Learn more about chronic wasting disease at michigan.gov/cwd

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Montcalm County deer tests positive for CWD


With archery deer hunting season underway, DNR urges all hunters to take harvested deer to area check stations

The Michigan Department of Natural Resources is encouraging hunters not to feed and bait deer in Kent and Montcalm Counties after a deer taken by a youth in Montcalm Township tested positive for Chronic Wasting Disease. A nine-township core area is also being created within the two counties with special regulations.

The U.S. Department of Agriculture’s National Veterinary Services Laboratory in Ames, Iowa, confirmed Wednesday, October 4, that a 3-1/2-year-old female deer taken during Michigan’s youth deer hunting season in September has tested positive for Chronic Wasting Disease.

The animal, harvested in Montcalm Township in Montcalm County, is the 10th free-ranging deer in Michigan found to have chronic wasting disease. The youth hunter who harvested the deer opted to take the animal to a Department of Natural Resources deer check station and then submitted the animal for testing—steps the DNR strongly encourages hunters across the state to take during the 2017 deer hunting seasons.

“Because this family decided to bring their deer to a DNR deer check station, state wildlife managers were able to gain important information about chronic wasting disease in mid-Michigan,” said Dr. Kelly Straka, DNR state wildlife veterinarian. “As we move through the archery and firearm seasons, voluntary deer testing will be critical not only within the currently affected areas but also throughout the south-central Lower Peninsula and the entire state.”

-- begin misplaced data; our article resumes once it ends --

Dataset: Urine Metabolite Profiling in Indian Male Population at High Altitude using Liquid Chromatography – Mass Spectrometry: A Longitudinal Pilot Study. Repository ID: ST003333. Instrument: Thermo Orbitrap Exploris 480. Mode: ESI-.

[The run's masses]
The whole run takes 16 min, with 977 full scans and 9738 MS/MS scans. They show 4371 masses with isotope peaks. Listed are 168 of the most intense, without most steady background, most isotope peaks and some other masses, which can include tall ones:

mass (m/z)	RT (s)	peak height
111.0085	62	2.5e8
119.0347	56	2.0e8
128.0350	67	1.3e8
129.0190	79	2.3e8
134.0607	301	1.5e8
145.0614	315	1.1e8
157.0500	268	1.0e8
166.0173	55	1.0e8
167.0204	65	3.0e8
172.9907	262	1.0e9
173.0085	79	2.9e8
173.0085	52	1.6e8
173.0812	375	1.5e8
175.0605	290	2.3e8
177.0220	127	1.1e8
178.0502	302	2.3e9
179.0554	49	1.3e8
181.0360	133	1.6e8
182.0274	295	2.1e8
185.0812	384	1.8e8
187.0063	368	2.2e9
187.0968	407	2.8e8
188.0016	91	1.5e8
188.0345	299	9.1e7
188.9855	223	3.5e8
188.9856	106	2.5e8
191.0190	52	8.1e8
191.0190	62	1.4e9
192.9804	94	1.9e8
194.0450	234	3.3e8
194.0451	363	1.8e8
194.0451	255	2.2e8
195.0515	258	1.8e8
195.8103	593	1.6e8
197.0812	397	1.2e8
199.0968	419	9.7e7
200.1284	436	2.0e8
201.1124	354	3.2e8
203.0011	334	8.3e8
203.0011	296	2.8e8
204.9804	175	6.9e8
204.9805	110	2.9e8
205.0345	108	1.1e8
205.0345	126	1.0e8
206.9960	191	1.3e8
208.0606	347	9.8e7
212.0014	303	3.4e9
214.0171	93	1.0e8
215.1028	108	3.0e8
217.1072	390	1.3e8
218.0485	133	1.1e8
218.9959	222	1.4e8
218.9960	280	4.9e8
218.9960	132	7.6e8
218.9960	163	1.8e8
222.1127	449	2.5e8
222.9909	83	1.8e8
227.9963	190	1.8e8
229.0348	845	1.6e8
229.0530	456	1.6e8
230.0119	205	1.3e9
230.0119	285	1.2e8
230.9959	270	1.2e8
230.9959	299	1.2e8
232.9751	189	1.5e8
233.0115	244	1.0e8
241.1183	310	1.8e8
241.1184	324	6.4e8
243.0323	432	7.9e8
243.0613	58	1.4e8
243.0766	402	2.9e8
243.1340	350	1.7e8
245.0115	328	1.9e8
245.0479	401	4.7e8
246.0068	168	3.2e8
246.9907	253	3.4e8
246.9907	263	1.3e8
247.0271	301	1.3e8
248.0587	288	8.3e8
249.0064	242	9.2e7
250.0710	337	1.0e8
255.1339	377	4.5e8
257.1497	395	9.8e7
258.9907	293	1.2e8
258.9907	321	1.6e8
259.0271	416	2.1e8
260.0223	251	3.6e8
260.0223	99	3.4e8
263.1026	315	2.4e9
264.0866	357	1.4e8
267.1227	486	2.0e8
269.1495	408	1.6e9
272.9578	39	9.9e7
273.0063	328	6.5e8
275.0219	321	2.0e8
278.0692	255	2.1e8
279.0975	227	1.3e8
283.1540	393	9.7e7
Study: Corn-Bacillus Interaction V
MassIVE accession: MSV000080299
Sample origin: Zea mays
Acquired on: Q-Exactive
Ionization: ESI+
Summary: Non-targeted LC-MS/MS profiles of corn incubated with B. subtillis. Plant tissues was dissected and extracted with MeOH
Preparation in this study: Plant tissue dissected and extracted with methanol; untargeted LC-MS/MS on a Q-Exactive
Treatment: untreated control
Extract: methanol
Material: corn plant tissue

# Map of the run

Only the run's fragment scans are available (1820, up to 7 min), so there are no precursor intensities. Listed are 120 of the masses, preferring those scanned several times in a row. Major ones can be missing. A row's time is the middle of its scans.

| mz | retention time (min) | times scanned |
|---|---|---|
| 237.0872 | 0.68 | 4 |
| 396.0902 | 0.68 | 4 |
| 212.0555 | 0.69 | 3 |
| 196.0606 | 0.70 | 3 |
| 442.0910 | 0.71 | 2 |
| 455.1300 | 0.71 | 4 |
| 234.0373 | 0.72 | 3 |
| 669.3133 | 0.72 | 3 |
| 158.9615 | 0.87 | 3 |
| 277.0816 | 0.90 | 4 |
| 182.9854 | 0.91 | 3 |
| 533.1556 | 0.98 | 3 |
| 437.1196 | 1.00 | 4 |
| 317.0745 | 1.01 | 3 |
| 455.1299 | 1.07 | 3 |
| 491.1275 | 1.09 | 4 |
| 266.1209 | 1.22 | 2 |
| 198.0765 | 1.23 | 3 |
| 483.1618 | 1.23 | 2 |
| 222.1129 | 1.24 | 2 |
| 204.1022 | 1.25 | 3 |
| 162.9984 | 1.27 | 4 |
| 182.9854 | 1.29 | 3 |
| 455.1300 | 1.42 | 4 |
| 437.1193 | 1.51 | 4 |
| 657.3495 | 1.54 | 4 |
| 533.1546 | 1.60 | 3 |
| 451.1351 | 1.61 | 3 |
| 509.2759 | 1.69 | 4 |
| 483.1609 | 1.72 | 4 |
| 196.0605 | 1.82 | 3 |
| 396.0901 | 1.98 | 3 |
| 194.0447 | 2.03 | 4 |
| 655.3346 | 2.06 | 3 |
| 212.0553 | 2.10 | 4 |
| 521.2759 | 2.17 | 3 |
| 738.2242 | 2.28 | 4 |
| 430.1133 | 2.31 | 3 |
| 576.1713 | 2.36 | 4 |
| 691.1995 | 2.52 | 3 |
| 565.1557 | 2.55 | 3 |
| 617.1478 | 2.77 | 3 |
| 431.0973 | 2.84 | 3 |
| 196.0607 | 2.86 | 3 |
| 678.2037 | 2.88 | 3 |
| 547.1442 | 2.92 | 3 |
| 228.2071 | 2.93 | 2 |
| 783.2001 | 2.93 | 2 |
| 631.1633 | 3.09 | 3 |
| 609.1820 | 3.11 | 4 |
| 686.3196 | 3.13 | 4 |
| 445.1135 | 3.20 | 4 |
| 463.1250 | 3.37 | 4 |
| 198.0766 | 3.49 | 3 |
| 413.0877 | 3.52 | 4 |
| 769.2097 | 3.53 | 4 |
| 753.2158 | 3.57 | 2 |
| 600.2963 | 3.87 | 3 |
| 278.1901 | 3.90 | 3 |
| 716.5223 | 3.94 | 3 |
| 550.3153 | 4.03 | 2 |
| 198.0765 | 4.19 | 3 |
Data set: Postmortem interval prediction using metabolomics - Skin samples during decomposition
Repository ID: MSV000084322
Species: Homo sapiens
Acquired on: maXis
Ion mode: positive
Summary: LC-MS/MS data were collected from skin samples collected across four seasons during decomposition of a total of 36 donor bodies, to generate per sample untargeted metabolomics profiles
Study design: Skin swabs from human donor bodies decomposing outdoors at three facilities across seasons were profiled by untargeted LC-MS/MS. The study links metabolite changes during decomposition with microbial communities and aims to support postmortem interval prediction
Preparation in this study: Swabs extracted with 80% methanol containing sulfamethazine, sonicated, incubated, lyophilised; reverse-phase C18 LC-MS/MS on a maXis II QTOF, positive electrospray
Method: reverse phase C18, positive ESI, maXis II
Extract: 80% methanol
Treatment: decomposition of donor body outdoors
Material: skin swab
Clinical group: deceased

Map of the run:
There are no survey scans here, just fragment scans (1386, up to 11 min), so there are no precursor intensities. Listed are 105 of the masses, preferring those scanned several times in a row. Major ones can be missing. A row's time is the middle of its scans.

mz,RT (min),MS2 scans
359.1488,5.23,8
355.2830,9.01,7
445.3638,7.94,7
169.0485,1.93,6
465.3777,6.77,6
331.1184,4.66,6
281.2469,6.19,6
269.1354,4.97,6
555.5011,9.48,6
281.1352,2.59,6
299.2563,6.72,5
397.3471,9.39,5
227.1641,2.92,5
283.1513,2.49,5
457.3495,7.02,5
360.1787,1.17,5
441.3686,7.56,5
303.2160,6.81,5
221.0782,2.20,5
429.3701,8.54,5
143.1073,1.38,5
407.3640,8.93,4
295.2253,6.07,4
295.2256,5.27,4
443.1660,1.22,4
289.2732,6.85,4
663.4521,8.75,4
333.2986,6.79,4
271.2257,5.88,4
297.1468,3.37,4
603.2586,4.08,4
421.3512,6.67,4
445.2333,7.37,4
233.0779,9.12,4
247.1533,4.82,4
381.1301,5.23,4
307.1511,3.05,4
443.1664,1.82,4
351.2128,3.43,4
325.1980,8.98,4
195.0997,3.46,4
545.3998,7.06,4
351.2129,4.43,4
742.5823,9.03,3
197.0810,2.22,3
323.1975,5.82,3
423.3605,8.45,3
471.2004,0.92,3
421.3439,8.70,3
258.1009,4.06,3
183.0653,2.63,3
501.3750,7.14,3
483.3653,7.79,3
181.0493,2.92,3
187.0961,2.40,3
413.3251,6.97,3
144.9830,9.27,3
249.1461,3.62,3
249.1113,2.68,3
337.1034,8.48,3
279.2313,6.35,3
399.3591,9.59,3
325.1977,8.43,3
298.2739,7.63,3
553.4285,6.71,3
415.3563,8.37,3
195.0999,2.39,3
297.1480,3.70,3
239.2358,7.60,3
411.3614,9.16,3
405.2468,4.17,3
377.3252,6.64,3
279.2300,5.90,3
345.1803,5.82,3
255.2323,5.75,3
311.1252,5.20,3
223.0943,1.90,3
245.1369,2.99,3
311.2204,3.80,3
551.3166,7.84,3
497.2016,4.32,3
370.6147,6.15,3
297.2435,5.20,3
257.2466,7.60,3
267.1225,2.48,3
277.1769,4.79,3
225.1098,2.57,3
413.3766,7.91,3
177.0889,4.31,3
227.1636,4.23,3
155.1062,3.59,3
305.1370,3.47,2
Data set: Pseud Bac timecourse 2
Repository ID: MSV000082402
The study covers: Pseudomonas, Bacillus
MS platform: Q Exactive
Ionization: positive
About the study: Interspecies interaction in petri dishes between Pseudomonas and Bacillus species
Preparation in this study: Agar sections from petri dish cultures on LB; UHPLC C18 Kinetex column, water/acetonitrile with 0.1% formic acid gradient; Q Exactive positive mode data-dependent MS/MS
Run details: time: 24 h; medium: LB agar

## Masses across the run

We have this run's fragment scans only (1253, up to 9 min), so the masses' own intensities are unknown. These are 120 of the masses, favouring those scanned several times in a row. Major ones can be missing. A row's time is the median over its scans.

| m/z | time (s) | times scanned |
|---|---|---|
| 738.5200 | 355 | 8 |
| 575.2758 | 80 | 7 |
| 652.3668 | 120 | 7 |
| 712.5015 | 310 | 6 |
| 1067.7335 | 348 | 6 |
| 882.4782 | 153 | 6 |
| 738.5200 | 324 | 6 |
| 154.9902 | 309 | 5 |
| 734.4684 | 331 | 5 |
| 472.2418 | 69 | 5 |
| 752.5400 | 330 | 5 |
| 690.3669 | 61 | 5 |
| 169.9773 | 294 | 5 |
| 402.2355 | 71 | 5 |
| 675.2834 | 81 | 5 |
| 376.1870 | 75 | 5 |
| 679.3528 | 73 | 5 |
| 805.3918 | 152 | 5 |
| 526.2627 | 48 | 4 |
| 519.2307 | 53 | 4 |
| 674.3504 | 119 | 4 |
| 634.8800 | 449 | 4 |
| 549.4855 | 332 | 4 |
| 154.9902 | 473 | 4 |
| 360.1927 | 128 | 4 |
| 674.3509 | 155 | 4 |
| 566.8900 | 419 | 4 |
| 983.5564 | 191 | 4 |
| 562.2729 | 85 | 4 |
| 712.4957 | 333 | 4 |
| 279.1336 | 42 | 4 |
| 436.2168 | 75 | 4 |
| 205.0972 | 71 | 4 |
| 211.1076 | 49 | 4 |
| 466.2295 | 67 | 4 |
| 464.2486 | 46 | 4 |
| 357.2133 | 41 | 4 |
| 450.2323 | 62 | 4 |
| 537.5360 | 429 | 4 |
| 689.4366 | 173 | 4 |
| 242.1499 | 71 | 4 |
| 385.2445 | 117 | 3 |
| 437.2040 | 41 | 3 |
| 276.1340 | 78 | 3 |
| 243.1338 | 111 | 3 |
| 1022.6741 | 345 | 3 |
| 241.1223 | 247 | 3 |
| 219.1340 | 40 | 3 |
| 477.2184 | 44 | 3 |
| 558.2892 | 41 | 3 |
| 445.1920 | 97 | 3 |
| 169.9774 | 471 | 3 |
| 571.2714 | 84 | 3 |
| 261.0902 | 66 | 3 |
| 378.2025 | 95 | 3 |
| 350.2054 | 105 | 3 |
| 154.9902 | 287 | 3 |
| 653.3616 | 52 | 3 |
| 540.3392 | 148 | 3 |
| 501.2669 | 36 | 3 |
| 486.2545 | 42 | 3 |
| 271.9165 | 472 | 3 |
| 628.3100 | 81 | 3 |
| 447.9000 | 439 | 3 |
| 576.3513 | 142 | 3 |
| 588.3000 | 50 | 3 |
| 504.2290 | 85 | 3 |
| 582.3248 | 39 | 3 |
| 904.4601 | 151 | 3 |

With Wednesday’s confirmation of chronic wasting disease in the Montcalm County deer, DNR Director Keith Creagh has signed an interim order (effective Oct. 4, 2017, through March 29, 2018) outlining next steps as governed by Michigan’s CWD Response and Surveillance Plan. The order:

  • Creates a nine-township Core Area that includes Douglass, Eureka, Fairplain, Maple Valley, Montcalm, Pine and Sidney townships in Montcalm County, and Oakfield and Spencer townships in Kent County. Within the Core Area specifically:
    • Institutes mandatory registration of deer at a check station within 5 miles of the new Core CWD Area, within 72 hours of harvest, starting Nov. 15. (Available stations currently are at Flat River State Game Area and Howard City.)